adding a hydrogen peroxide solution thereto, thereby forming a second solution;
removing cations contained in said second solution other than titanium ion, a titanium-containing ion and a hydrogen ion; then
repeating at least twice a decomposition of an excessive portion of the hydrogen peroxide solution while the second solution is maintained at pH 3 to 10, thereby allowing a concentration of cations other than titanium ion, a titanium-containing ion and hydrogen ion to be at most one-half a concentration of titanium, and wherein the concentration of cations derived from a remaining basic substance is in the range of {fraction (1/10)} to ½ of the concentration of titanium; and then
thermally treating the second solution at a temperature of 80° C. or higher for precipitation of an anatase particle.
11. A process of producing a solution with a crystalline titanium oxide particle dispersed therein comprising the steps of:
adding a hydrogen peroxide solution to a titanium-containing starting aqueous solution to form a peroxotitanium complex; then
adding a basic substance to the peroxotitanium complex to obtain a solution which is in turn let stand or heated, thereby forming a precipitate of a peroxotitanium hydrate polymer, and wherein the concentration of cations derived from a remaining basic substance is in the range of {fraction (1/10)} to ½ of the concentration of titanium; then
removing from the precipitate at least a dissolved component derived from the titanium-containing aqueous solution other than water; and
heating the peroxotitanium hydrate polymer at a temperature of 70° C. or higher while water remains unseparated therefrom.
12. The process of producing a solution with a crystalline titanium oxide particle dispersed therein according to claim 11, wherein removal of the dissolved component is carried out by water washing or an ion exchange reaction.
13. The process of producing a solution with a crystalline titanium oxide particle dispersed therein according to claim 11, further comprising:
removing a dissolved component derived from the basic substance added for hydrate formation other than water.
14. The process of producing a solution with a crystalline titanium oxide particle dispersed therein according to claim 13, wherein removal of the dissolved component is carried out by water washing or an ion exchange reaction.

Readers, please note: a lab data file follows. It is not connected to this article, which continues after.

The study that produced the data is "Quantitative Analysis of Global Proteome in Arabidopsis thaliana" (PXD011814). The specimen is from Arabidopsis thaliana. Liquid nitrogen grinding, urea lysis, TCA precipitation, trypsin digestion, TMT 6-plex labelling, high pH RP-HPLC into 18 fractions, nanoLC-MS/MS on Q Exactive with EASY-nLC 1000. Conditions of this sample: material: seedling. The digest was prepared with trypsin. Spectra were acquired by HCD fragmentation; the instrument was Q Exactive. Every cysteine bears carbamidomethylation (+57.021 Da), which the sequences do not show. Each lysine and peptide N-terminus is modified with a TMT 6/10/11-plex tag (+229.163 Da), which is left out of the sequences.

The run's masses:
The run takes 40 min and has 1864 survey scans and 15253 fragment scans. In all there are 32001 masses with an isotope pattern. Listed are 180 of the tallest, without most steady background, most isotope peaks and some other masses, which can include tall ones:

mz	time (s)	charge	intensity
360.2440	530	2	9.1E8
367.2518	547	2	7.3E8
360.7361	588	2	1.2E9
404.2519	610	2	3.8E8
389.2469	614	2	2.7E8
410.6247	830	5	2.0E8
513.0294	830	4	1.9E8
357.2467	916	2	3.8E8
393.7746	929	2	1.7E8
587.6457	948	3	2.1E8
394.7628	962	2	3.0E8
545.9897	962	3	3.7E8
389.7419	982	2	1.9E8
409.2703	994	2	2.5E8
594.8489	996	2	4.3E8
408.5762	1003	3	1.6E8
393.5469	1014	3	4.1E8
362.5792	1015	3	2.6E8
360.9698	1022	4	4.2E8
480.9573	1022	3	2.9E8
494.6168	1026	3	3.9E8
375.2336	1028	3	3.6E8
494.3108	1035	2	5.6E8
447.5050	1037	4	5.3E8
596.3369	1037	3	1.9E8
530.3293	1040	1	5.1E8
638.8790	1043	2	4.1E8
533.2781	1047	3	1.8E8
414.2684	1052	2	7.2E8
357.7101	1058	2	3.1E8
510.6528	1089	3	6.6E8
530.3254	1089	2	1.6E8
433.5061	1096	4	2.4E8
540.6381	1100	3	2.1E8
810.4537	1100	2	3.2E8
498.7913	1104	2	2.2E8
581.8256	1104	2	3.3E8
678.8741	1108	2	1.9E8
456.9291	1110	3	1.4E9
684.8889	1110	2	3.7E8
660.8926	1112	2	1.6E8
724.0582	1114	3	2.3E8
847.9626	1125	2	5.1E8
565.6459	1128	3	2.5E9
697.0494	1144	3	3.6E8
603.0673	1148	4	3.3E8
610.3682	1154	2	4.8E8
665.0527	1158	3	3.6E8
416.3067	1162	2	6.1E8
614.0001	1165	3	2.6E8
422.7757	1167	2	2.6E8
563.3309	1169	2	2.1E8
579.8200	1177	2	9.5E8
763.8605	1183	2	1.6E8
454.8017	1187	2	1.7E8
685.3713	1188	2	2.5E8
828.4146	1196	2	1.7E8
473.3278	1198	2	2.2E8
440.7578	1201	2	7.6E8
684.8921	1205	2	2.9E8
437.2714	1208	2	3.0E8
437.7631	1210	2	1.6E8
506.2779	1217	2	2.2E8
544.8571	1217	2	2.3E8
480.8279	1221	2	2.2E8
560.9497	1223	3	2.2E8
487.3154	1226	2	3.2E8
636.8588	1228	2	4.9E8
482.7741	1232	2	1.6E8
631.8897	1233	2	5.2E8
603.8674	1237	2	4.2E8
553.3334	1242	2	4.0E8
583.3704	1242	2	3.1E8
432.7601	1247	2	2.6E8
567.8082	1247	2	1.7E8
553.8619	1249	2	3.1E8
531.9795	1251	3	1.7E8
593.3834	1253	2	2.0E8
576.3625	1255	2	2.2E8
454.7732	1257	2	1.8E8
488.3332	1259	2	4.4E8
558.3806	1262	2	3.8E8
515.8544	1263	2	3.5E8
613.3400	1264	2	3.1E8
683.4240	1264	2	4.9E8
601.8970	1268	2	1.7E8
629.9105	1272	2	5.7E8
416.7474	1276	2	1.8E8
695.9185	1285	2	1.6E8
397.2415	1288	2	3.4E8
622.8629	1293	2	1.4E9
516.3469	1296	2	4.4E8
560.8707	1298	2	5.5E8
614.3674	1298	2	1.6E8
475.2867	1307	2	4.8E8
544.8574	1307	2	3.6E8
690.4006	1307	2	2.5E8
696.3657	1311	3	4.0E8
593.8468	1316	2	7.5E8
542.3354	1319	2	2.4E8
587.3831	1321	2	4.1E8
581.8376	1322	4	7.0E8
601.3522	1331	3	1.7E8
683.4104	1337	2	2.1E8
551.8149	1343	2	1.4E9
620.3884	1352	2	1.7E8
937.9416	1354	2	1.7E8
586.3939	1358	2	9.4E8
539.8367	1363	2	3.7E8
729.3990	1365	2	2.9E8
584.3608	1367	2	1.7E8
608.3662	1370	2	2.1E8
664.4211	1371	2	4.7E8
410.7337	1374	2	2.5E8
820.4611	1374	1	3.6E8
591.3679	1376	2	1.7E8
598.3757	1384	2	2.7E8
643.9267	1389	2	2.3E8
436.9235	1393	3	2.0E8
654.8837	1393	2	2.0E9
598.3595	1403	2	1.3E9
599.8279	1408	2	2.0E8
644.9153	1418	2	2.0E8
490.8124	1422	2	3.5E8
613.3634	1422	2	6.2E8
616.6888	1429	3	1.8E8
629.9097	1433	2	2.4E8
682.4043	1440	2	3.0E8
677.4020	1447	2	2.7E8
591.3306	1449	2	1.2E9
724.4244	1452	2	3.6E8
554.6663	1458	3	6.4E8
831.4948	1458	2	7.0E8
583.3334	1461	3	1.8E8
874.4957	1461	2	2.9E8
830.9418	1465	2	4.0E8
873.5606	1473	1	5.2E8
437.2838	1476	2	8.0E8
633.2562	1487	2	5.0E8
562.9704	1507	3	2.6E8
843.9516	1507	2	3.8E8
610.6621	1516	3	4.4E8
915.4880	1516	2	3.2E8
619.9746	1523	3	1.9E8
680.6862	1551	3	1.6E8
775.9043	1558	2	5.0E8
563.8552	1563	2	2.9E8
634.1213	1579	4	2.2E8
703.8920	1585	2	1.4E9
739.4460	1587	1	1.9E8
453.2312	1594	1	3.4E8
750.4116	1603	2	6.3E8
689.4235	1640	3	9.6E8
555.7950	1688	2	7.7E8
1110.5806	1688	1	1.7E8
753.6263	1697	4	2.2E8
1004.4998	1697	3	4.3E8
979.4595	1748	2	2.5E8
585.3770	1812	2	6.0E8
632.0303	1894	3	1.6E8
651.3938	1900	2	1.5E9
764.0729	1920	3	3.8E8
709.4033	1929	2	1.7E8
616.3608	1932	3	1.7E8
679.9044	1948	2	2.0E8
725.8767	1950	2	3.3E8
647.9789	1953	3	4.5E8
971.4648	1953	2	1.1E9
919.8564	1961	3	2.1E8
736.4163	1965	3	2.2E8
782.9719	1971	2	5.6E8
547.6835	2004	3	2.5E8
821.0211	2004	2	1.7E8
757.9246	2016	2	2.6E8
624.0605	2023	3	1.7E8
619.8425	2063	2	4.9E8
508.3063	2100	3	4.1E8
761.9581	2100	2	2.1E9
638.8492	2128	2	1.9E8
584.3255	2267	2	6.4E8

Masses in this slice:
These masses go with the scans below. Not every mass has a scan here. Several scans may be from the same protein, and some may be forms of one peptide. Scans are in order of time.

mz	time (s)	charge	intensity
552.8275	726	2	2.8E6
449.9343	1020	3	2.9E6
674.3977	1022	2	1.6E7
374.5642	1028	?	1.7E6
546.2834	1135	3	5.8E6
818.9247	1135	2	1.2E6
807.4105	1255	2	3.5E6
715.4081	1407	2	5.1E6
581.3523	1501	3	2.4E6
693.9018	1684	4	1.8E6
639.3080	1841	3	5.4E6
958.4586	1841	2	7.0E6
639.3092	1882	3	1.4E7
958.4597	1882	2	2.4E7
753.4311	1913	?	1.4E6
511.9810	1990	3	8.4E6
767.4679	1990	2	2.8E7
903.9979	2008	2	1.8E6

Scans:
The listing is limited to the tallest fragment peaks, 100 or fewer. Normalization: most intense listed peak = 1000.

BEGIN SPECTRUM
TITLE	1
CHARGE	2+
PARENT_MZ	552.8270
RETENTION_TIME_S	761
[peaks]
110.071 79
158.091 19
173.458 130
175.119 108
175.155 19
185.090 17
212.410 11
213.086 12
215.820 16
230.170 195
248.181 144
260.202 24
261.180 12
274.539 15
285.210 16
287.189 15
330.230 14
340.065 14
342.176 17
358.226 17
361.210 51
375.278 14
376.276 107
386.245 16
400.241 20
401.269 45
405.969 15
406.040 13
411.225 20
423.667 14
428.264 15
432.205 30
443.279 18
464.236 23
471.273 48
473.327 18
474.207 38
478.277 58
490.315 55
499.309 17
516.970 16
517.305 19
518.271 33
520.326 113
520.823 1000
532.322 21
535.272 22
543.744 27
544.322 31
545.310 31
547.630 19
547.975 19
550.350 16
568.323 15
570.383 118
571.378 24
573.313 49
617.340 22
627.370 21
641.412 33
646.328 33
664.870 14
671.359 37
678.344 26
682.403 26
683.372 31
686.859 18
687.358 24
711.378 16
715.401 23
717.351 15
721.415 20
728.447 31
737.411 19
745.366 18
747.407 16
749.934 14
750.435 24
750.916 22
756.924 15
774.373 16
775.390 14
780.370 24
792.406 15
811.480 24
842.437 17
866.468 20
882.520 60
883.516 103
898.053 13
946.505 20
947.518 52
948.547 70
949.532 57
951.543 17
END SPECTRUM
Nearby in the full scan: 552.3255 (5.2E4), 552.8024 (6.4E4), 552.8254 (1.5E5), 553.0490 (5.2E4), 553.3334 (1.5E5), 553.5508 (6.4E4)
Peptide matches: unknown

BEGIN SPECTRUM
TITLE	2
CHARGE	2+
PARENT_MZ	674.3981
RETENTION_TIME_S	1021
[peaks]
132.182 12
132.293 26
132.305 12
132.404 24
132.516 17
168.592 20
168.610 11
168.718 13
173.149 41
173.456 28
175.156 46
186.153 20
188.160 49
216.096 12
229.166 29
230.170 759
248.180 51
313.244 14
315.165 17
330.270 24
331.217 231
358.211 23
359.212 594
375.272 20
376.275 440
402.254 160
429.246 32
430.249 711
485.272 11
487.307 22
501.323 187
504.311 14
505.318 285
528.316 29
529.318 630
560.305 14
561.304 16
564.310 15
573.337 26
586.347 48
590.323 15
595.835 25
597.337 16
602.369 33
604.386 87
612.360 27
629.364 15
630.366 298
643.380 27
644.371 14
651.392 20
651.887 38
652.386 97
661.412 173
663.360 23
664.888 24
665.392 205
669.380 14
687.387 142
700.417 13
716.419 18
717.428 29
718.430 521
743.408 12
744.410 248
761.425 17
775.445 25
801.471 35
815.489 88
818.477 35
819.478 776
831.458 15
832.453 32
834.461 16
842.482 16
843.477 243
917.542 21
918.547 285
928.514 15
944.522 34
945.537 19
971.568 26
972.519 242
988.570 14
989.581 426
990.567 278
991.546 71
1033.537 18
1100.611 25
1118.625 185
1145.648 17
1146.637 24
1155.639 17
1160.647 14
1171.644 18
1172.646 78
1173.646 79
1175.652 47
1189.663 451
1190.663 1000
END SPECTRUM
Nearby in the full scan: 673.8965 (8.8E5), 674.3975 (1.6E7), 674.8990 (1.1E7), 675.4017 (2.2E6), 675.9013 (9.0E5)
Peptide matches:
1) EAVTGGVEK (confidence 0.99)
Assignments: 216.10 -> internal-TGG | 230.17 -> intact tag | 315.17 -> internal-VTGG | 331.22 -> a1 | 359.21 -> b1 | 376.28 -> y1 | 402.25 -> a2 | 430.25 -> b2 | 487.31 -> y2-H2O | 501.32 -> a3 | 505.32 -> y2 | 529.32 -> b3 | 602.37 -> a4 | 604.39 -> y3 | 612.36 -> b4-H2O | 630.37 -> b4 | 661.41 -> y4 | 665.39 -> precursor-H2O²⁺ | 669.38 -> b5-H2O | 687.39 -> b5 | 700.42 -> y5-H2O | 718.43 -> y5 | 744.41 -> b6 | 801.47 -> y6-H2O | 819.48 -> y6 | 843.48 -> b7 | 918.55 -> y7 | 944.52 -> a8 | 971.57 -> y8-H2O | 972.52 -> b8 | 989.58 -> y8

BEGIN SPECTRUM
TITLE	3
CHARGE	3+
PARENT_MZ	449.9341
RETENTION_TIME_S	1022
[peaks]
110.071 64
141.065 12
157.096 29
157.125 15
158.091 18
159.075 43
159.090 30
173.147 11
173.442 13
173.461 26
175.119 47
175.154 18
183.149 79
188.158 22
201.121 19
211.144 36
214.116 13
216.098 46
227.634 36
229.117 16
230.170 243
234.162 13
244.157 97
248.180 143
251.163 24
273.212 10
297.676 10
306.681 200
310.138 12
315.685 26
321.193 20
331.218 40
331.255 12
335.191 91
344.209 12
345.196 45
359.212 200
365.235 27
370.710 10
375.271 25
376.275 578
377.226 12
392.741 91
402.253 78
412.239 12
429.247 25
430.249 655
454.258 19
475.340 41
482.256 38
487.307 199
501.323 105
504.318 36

Description
BACKGROUND OF THE INVENTION

The present invention relates to a process of producing a titanium oxide coating agent for the purpose of forming a titanium oxide film on a substrate, and a titanium oxide film coating formed using such a coating agent.

Among processes of forming a titanium oxide film, there are a coating process wherein a titanium oxide powder slurry or an aqueous solution of titanium chloride is coated and then fired on a substrate, a sol-gel process wherein a sol prepared by hydrolysis of a metal alkoxide is coated and then fired on a substrate, a sputtering process wherein an oxide target is sputtered in a high vacuum to form a film on a substrate, a CVD process wherein an organometallic compound or a halide is decomposed upon volatilization in a heating furnace to form a film on a substrate, a plasma spray coating process wherein solid particles are fused by a plasma generated in the atmosphere to spray them onto the surface of a substrate, etc. Of these processes, the process using a coating solution is now considered to be simple and of high practicality for the formation of a titanium oxide film.

With the titanium oxide powder coating process that is simple, however, it is difficult to obtain an intimate film in close contact with the substrate. Generally, high synthesis temperatures are needed for titanium oxide film formation, and so it is required to use a heat-resistant substrate capable of standing up to such synthesis temperatures. Thus, there is some limit to the type of available substrate.

Another problem with this process is that harmful halogen compounds, etc. are generated by firing because acids or suitable organic dispersants are commonly used to obtain a dispersion solution of titanium oxide fine particles. In the process of coating and firing an aqueous solution of titanium chloride, titanium sulfate, etc., too, harmful halogen compounds are generated. In addition, firing temperatures as high as several hundred 0° C. are needed.